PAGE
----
This price is for a 16 fl.oz can, and not any of the bigger sizes, which are of course more expensive. For comparison, a 32 fl.oz can costs around $4 at a gas station. 

If you’re looking for something that also tastes great, but is a lot more affordable, check out REIZE- it’s a powdered energy drink that is easy to make, efficient, delicious and ships directly to your door for around $1 per drink. 

Where to buy Monster energy drink 

You can easily get Monster energy drink nearly anywhere in the world. It can be found in physical stores such as Target, Walmart, Costco, and most gas stations all over the US. 

But, you can also easily get it online in places such as Amazon, where you can bulk buy a pack of 24 cans, each 16 fl.oz.

You can also find Monster on Ebay, where you don’t only get the drink, but you can check out some cool merchandise as well – hats, shirts and even a fridge. 

Monster Assault is a fruit punch flavor, still in the standard 16 fl.oz can. This is just one of the many drinks in the Monster Energy range. 

Monster energy drink vs Red Bull 


Monster energy drink contains 179mg of caffeine / 16 fl.oz (around 90mg / 8.4 fl.oz), while Red Bull energy drink contains 80mg of caffeine / 8.4 fl.oz. 

This is more than double the amount of caffeine found in Red Bull, and that may make Monster seem more effective than Red Bull.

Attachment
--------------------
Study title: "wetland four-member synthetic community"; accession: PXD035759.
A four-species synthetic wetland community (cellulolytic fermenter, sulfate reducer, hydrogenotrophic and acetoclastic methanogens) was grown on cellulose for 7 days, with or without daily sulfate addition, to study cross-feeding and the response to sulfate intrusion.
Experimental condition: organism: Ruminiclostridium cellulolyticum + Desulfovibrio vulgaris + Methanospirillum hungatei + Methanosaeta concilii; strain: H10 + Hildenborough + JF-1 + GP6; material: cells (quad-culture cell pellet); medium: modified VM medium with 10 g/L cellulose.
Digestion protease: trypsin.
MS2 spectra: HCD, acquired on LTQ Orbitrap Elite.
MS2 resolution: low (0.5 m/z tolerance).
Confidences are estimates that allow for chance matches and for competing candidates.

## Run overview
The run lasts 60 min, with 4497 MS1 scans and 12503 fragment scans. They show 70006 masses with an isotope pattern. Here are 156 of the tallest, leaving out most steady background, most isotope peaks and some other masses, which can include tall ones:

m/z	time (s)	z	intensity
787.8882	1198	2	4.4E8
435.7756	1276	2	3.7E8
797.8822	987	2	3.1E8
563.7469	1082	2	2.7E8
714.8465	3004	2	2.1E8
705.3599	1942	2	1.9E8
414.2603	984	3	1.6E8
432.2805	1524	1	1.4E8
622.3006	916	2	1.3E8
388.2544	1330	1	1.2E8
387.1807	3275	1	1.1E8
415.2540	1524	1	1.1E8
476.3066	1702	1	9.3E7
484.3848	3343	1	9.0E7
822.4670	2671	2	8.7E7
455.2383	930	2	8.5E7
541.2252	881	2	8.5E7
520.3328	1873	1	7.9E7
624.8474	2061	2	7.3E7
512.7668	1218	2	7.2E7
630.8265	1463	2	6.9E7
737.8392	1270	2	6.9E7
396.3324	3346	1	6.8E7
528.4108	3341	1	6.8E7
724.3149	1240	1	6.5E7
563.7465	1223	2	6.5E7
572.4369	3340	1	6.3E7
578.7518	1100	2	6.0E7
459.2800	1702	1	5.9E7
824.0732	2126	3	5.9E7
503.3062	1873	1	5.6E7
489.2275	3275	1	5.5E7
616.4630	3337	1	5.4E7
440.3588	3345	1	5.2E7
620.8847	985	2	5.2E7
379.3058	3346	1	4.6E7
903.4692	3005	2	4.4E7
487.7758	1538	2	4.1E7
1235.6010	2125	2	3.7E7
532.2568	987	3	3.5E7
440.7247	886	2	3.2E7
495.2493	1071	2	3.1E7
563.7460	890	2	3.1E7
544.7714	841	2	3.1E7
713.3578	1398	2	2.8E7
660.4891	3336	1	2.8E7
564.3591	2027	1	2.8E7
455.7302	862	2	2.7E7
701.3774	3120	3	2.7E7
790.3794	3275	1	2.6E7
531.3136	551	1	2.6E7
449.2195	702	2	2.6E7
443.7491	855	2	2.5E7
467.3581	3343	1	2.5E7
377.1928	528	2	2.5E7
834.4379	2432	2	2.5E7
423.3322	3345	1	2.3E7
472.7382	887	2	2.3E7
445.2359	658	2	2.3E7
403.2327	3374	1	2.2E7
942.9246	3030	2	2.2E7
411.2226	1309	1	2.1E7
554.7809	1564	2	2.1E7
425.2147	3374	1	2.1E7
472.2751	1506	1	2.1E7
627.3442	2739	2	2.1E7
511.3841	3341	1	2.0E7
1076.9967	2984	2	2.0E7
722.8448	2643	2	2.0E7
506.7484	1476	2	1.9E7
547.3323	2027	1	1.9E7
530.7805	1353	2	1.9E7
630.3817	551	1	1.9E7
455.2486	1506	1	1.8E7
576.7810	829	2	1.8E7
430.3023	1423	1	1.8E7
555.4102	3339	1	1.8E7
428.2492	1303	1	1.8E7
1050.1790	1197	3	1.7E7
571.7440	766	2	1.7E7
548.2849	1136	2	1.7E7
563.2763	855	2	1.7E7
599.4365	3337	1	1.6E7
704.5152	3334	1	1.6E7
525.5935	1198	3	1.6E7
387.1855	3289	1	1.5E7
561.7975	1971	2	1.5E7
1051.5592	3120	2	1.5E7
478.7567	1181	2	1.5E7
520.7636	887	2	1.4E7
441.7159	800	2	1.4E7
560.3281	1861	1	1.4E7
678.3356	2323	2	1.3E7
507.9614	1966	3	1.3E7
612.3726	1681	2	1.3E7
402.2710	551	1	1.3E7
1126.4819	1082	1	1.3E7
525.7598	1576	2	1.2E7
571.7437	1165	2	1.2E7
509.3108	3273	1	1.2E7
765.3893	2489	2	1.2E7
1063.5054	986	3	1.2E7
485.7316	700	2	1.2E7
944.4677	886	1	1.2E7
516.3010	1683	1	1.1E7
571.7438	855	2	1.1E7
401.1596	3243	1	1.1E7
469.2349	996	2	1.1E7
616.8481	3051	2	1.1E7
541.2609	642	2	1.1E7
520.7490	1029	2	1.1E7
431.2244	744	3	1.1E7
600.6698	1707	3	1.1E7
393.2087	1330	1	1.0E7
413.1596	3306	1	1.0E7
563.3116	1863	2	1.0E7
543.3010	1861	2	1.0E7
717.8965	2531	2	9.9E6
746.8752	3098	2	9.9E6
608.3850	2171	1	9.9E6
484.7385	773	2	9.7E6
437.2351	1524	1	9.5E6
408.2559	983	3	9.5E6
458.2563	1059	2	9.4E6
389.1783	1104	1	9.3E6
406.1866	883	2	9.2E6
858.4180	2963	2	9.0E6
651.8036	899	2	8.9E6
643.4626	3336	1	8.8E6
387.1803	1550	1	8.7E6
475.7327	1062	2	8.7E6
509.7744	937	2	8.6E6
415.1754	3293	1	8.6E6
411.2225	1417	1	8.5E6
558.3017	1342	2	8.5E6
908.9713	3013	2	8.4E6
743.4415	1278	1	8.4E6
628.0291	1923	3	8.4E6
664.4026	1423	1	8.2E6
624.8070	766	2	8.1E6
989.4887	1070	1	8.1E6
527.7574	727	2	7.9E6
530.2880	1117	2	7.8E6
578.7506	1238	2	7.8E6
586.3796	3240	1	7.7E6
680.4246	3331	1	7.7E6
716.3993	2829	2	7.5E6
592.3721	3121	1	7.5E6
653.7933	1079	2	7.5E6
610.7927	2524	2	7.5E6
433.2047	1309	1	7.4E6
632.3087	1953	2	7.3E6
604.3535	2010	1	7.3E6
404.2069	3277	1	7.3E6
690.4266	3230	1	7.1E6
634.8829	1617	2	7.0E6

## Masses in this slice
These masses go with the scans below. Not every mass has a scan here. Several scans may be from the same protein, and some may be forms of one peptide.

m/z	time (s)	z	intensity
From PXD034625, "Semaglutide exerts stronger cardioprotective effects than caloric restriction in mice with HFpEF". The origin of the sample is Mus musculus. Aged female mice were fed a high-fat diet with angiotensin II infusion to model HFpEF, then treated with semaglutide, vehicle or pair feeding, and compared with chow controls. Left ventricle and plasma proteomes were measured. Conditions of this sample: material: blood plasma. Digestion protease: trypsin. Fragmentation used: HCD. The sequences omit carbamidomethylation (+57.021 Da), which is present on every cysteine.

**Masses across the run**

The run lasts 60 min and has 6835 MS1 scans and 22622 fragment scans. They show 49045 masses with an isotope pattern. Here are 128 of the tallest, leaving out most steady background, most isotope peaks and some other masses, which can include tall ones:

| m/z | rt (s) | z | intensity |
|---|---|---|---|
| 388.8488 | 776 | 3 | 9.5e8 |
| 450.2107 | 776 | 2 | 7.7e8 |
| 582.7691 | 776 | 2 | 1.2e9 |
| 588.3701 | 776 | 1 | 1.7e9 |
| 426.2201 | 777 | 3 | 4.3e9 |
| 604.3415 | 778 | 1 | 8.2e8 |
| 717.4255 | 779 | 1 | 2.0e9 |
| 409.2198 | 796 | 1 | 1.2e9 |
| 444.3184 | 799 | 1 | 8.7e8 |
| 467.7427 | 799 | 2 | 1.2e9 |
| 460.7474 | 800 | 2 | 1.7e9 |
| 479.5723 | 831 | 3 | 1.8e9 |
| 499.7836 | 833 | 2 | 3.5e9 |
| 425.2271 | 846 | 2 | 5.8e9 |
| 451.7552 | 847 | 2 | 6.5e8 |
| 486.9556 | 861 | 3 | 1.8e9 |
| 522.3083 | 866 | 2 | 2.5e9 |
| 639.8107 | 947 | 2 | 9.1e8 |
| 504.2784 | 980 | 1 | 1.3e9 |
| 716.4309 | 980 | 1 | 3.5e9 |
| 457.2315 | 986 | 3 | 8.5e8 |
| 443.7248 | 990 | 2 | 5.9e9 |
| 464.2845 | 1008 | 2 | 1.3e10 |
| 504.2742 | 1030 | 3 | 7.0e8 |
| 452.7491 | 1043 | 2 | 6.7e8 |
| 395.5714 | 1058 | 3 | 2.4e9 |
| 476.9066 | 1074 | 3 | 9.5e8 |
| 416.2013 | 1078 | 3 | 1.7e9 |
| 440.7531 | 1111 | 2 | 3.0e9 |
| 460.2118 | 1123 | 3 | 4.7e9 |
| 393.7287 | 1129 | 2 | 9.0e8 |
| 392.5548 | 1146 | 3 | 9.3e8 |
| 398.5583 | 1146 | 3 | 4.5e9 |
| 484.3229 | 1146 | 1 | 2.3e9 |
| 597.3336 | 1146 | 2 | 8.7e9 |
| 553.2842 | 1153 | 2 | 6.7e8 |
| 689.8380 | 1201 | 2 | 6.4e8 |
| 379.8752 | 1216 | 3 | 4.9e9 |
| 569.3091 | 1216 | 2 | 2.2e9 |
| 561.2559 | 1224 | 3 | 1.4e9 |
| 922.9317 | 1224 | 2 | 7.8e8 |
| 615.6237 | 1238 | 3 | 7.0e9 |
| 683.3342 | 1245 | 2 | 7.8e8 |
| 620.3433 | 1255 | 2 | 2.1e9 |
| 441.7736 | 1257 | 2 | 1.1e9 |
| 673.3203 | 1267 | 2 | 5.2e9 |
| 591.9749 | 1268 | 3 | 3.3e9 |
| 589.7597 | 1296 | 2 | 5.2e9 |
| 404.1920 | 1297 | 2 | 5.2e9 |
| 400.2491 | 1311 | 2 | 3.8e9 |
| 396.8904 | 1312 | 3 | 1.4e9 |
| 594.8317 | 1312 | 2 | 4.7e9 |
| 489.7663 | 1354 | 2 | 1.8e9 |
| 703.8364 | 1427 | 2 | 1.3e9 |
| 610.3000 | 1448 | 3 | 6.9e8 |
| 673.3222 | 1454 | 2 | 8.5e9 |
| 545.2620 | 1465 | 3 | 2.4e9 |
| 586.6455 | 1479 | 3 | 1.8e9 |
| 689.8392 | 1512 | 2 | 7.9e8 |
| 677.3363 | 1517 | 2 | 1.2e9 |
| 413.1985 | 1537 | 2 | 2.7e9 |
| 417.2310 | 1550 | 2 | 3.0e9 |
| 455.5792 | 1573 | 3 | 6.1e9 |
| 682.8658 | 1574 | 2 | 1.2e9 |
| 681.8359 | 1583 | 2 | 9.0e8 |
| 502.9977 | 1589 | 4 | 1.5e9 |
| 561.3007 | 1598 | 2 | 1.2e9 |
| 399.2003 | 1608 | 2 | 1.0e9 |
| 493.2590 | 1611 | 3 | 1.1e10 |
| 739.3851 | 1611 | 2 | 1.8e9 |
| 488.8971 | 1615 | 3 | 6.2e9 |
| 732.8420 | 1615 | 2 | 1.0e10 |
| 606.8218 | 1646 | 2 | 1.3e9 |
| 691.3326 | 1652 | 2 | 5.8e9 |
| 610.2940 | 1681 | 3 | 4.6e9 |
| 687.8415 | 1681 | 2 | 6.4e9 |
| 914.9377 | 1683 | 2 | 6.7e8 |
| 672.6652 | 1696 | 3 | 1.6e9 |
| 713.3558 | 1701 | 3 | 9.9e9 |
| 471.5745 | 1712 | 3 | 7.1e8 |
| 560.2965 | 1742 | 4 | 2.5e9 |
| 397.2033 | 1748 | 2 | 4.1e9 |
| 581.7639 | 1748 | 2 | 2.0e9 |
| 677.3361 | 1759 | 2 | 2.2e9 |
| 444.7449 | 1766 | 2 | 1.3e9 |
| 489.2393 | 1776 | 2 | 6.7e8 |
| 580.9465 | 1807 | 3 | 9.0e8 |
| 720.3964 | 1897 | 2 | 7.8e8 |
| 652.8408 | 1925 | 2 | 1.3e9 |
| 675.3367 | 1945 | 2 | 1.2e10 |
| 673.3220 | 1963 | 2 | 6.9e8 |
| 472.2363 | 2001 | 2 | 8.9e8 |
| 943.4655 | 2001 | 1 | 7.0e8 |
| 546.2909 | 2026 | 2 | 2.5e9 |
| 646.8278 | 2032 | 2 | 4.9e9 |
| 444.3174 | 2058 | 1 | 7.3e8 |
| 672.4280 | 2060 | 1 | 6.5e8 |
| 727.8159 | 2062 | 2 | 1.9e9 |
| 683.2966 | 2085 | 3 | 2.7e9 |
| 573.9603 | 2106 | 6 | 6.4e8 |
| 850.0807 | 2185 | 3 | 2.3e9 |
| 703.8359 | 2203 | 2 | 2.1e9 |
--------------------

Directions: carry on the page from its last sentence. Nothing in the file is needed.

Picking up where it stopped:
Monster energy drink contains 54g of sugar / 16 fl.oz can, and Red Bull contains 26g of sugar / 8.4 fl.oz can. 

This is a really high sugar content – one can of Monster is equivalent to two whole cans of Red Bull, but you are only supposed to drink a single serving.

A large part of the energy is definitely derived from this sugar, which is why Monster may seem more effective than Red Bull, if you drink the entire can. 


It is $37.95 for a 12 can pack of Monster energy drink on Amazon, which means that it’s around $3.20 for a can, excluding shipping. For Red Bull, it’s about $1.99 per can, without considering shipping. 

This makes sense, given the fact that Monster is twice the size of Red Bull. You’re paying for the extra volume of the can, and given this, you actually see that Monster may be slightly better value than Red Bull, because you only pay $3.20 for a much larger amount of liquid. 

Monster energy drink vs Bang 


Monster energy drink contains 179mg of caffeine, and Bang has nearly double that at 300mg of caffeine. Both come in a 16 fl.oz can.

Looking at the caffeine content, it seems that Bang would be a lot more effective than Monster Energy, but this is only true for those who find caffeine to be the most effective way to get an energy boost.

Monster Energy also derives energy from its sugary sources – natural and artificial sugars. 


Monster energy drink contains 54g of sugar / 16 fl.oz can, but Bang energy drink has 0g sugar. 

Although Bang claims to not have any sugar, it actually uses a lot of artificial sweeteners, as does Monster Energy itself.

This shows that neither are actually very good sources of energy, because these sugars also come with possible side effects. 


It is $37.95 for a 12 can pack of Monster energy drink on Amazon, which means that it’s around $3.20 for a can, excluding shipping. Bang costs much less, at $2.17 per can.